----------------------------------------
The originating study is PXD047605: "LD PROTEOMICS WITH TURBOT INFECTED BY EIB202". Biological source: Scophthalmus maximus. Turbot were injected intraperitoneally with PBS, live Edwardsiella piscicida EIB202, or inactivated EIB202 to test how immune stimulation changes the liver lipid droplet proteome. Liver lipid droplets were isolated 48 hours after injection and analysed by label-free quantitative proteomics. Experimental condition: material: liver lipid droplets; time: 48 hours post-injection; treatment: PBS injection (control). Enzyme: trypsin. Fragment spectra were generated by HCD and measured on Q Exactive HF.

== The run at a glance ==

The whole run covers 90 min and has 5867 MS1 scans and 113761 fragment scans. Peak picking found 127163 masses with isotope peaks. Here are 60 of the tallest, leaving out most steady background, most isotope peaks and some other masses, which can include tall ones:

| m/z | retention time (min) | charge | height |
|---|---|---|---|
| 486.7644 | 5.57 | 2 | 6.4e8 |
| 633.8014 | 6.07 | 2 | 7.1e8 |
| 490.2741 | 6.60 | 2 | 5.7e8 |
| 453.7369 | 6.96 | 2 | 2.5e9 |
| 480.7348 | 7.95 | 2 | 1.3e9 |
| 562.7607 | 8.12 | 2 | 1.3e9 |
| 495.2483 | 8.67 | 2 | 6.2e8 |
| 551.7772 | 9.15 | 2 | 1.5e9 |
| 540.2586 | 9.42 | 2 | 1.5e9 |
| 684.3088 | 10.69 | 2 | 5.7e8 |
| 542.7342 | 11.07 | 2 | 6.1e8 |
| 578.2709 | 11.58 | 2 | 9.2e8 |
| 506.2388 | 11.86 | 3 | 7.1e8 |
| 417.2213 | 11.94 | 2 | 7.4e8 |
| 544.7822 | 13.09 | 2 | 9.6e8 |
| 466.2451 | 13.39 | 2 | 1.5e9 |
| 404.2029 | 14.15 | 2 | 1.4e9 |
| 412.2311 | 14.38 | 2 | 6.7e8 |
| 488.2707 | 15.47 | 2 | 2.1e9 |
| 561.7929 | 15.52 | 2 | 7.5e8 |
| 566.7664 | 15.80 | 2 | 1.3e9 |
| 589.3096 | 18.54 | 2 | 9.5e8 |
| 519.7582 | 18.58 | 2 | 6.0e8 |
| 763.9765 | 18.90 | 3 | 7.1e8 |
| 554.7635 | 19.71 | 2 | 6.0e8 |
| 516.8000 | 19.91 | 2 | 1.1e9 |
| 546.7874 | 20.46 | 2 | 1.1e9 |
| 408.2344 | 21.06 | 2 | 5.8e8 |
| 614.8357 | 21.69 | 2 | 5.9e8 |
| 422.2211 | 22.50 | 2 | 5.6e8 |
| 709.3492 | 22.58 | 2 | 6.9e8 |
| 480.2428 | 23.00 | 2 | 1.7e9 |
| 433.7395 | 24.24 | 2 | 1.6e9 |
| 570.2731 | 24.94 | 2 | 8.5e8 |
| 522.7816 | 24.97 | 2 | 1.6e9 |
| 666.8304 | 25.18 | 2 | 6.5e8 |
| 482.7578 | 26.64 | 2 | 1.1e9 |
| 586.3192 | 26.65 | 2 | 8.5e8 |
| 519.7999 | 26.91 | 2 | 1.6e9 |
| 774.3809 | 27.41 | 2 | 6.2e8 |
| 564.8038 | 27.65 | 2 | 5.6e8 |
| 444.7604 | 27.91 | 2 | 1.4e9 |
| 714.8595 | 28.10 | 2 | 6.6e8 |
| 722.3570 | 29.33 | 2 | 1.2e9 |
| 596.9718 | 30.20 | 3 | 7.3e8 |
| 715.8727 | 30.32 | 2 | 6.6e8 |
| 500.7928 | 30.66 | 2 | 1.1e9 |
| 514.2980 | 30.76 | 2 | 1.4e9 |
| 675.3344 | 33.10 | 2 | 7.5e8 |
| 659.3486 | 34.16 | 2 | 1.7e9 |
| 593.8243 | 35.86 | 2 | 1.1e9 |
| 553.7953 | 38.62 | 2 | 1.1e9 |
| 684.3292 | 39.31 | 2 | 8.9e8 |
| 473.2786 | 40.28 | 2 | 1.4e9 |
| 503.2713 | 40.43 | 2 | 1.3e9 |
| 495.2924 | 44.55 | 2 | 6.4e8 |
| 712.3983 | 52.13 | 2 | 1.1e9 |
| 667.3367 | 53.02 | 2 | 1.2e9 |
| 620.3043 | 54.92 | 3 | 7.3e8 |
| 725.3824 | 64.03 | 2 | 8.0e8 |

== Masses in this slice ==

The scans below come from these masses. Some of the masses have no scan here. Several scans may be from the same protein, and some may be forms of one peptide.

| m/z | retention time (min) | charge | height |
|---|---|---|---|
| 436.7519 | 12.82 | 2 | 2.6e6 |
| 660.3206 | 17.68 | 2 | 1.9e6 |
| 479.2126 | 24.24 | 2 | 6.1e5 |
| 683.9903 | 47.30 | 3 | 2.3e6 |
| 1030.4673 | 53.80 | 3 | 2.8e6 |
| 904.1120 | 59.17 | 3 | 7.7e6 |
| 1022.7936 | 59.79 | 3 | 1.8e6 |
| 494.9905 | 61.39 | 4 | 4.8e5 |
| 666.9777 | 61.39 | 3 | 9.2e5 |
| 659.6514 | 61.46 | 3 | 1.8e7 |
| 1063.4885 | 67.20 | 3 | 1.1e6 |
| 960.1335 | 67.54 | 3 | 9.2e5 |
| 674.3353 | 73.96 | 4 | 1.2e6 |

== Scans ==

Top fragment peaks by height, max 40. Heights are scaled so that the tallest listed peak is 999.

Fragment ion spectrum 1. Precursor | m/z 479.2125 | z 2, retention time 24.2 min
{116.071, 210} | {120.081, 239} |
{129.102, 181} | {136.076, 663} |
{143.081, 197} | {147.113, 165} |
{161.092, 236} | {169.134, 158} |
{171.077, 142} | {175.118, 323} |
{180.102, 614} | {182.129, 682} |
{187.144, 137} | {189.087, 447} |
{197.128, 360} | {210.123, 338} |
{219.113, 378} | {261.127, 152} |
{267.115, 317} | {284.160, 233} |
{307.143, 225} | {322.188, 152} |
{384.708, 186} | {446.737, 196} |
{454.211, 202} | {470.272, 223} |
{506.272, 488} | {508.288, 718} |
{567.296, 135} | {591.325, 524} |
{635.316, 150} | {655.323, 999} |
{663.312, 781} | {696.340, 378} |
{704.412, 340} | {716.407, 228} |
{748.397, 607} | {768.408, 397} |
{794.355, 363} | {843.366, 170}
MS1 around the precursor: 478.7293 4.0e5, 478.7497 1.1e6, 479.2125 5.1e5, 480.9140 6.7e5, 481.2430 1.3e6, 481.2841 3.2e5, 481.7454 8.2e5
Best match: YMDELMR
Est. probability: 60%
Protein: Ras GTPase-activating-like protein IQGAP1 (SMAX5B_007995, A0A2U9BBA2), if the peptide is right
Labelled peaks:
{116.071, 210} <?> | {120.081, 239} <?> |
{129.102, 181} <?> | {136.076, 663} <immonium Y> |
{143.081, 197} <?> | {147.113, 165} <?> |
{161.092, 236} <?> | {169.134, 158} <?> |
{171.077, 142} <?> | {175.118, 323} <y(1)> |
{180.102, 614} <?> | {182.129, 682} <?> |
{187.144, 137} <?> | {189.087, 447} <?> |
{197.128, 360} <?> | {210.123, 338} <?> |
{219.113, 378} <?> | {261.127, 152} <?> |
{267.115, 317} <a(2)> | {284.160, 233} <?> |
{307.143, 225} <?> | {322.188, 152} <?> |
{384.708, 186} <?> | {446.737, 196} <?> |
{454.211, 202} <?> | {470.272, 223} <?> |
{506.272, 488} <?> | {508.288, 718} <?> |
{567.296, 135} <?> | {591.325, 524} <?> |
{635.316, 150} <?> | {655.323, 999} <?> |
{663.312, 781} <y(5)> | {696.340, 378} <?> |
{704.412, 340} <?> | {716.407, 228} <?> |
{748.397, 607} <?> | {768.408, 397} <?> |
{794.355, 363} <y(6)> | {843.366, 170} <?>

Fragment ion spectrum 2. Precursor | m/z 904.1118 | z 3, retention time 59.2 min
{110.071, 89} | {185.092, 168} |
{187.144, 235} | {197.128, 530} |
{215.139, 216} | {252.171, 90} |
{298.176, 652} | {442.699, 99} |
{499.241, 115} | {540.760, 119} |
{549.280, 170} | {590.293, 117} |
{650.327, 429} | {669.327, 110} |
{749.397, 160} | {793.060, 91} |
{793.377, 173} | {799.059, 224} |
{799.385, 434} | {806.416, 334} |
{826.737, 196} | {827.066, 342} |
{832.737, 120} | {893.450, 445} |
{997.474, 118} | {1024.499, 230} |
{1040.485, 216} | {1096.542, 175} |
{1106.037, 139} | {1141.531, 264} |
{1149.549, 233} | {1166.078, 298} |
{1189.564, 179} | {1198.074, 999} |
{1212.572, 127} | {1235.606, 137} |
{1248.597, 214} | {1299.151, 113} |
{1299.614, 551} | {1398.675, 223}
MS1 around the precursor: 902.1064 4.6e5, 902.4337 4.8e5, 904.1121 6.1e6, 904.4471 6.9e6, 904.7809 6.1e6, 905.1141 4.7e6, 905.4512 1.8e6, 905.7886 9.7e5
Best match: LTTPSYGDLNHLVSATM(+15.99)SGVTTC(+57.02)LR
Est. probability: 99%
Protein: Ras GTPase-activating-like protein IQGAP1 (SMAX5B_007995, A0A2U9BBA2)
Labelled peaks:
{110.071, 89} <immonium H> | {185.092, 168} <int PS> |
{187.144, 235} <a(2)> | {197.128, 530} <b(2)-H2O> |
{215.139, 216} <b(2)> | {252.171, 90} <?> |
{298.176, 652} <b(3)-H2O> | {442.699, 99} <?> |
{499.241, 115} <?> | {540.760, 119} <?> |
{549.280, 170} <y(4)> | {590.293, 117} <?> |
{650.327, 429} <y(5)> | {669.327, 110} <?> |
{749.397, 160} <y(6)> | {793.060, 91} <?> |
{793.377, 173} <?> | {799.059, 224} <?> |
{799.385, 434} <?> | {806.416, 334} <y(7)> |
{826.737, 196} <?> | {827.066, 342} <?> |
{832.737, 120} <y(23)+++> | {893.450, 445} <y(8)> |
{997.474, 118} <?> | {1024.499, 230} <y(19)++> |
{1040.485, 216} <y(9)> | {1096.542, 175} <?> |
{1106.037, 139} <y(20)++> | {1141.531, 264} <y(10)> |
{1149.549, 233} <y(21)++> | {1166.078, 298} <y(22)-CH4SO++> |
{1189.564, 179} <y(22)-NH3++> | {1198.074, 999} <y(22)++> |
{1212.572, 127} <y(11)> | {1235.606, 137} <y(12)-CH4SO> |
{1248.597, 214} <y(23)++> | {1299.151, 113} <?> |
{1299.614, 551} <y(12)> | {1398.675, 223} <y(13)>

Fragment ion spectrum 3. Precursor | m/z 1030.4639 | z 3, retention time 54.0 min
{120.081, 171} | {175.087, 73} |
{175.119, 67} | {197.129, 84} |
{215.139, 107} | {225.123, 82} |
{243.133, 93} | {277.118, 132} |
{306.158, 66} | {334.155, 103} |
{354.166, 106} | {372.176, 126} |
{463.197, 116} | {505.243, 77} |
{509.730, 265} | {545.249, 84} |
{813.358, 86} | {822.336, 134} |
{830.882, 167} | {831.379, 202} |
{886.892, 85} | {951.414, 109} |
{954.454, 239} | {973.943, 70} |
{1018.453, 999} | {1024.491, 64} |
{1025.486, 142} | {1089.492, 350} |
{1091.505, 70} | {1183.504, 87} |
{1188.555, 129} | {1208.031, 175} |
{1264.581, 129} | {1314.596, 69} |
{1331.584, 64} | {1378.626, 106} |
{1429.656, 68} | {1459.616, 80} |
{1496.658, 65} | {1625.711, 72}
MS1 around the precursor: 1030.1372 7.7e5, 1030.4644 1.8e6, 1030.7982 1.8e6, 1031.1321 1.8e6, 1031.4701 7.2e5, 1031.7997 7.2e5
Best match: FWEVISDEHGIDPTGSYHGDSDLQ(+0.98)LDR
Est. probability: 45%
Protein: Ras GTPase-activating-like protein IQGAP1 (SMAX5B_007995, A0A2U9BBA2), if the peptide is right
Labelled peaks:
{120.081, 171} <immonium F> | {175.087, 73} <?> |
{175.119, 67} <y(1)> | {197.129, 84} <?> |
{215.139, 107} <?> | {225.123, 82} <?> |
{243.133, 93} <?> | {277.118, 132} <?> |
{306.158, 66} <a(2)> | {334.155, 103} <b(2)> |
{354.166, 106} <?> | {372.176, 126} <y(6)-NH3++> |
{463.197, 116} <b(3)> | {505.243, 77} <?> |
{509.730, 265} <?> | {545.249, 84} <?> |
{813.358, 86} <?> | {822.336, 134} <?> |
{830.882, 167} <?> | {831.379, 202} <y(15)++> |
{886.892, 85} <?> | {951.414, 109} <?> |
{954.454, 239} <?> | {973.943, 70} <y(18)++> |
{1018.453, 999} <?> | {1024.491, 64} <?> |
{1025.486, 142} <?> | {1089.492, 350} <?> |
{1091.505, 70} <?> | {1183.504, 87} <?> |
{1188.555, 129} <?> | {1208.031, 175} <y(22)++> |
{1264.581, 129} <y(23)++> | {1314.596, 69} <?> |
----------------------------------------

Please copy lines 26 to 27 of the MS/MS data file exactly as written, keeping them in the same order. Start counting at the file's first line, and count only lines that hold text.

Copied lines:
| 566.7664 | 15.80 | 2 | 1.3e9 |
| 589.3096 | 18.54 | 2 | 9.5e8 |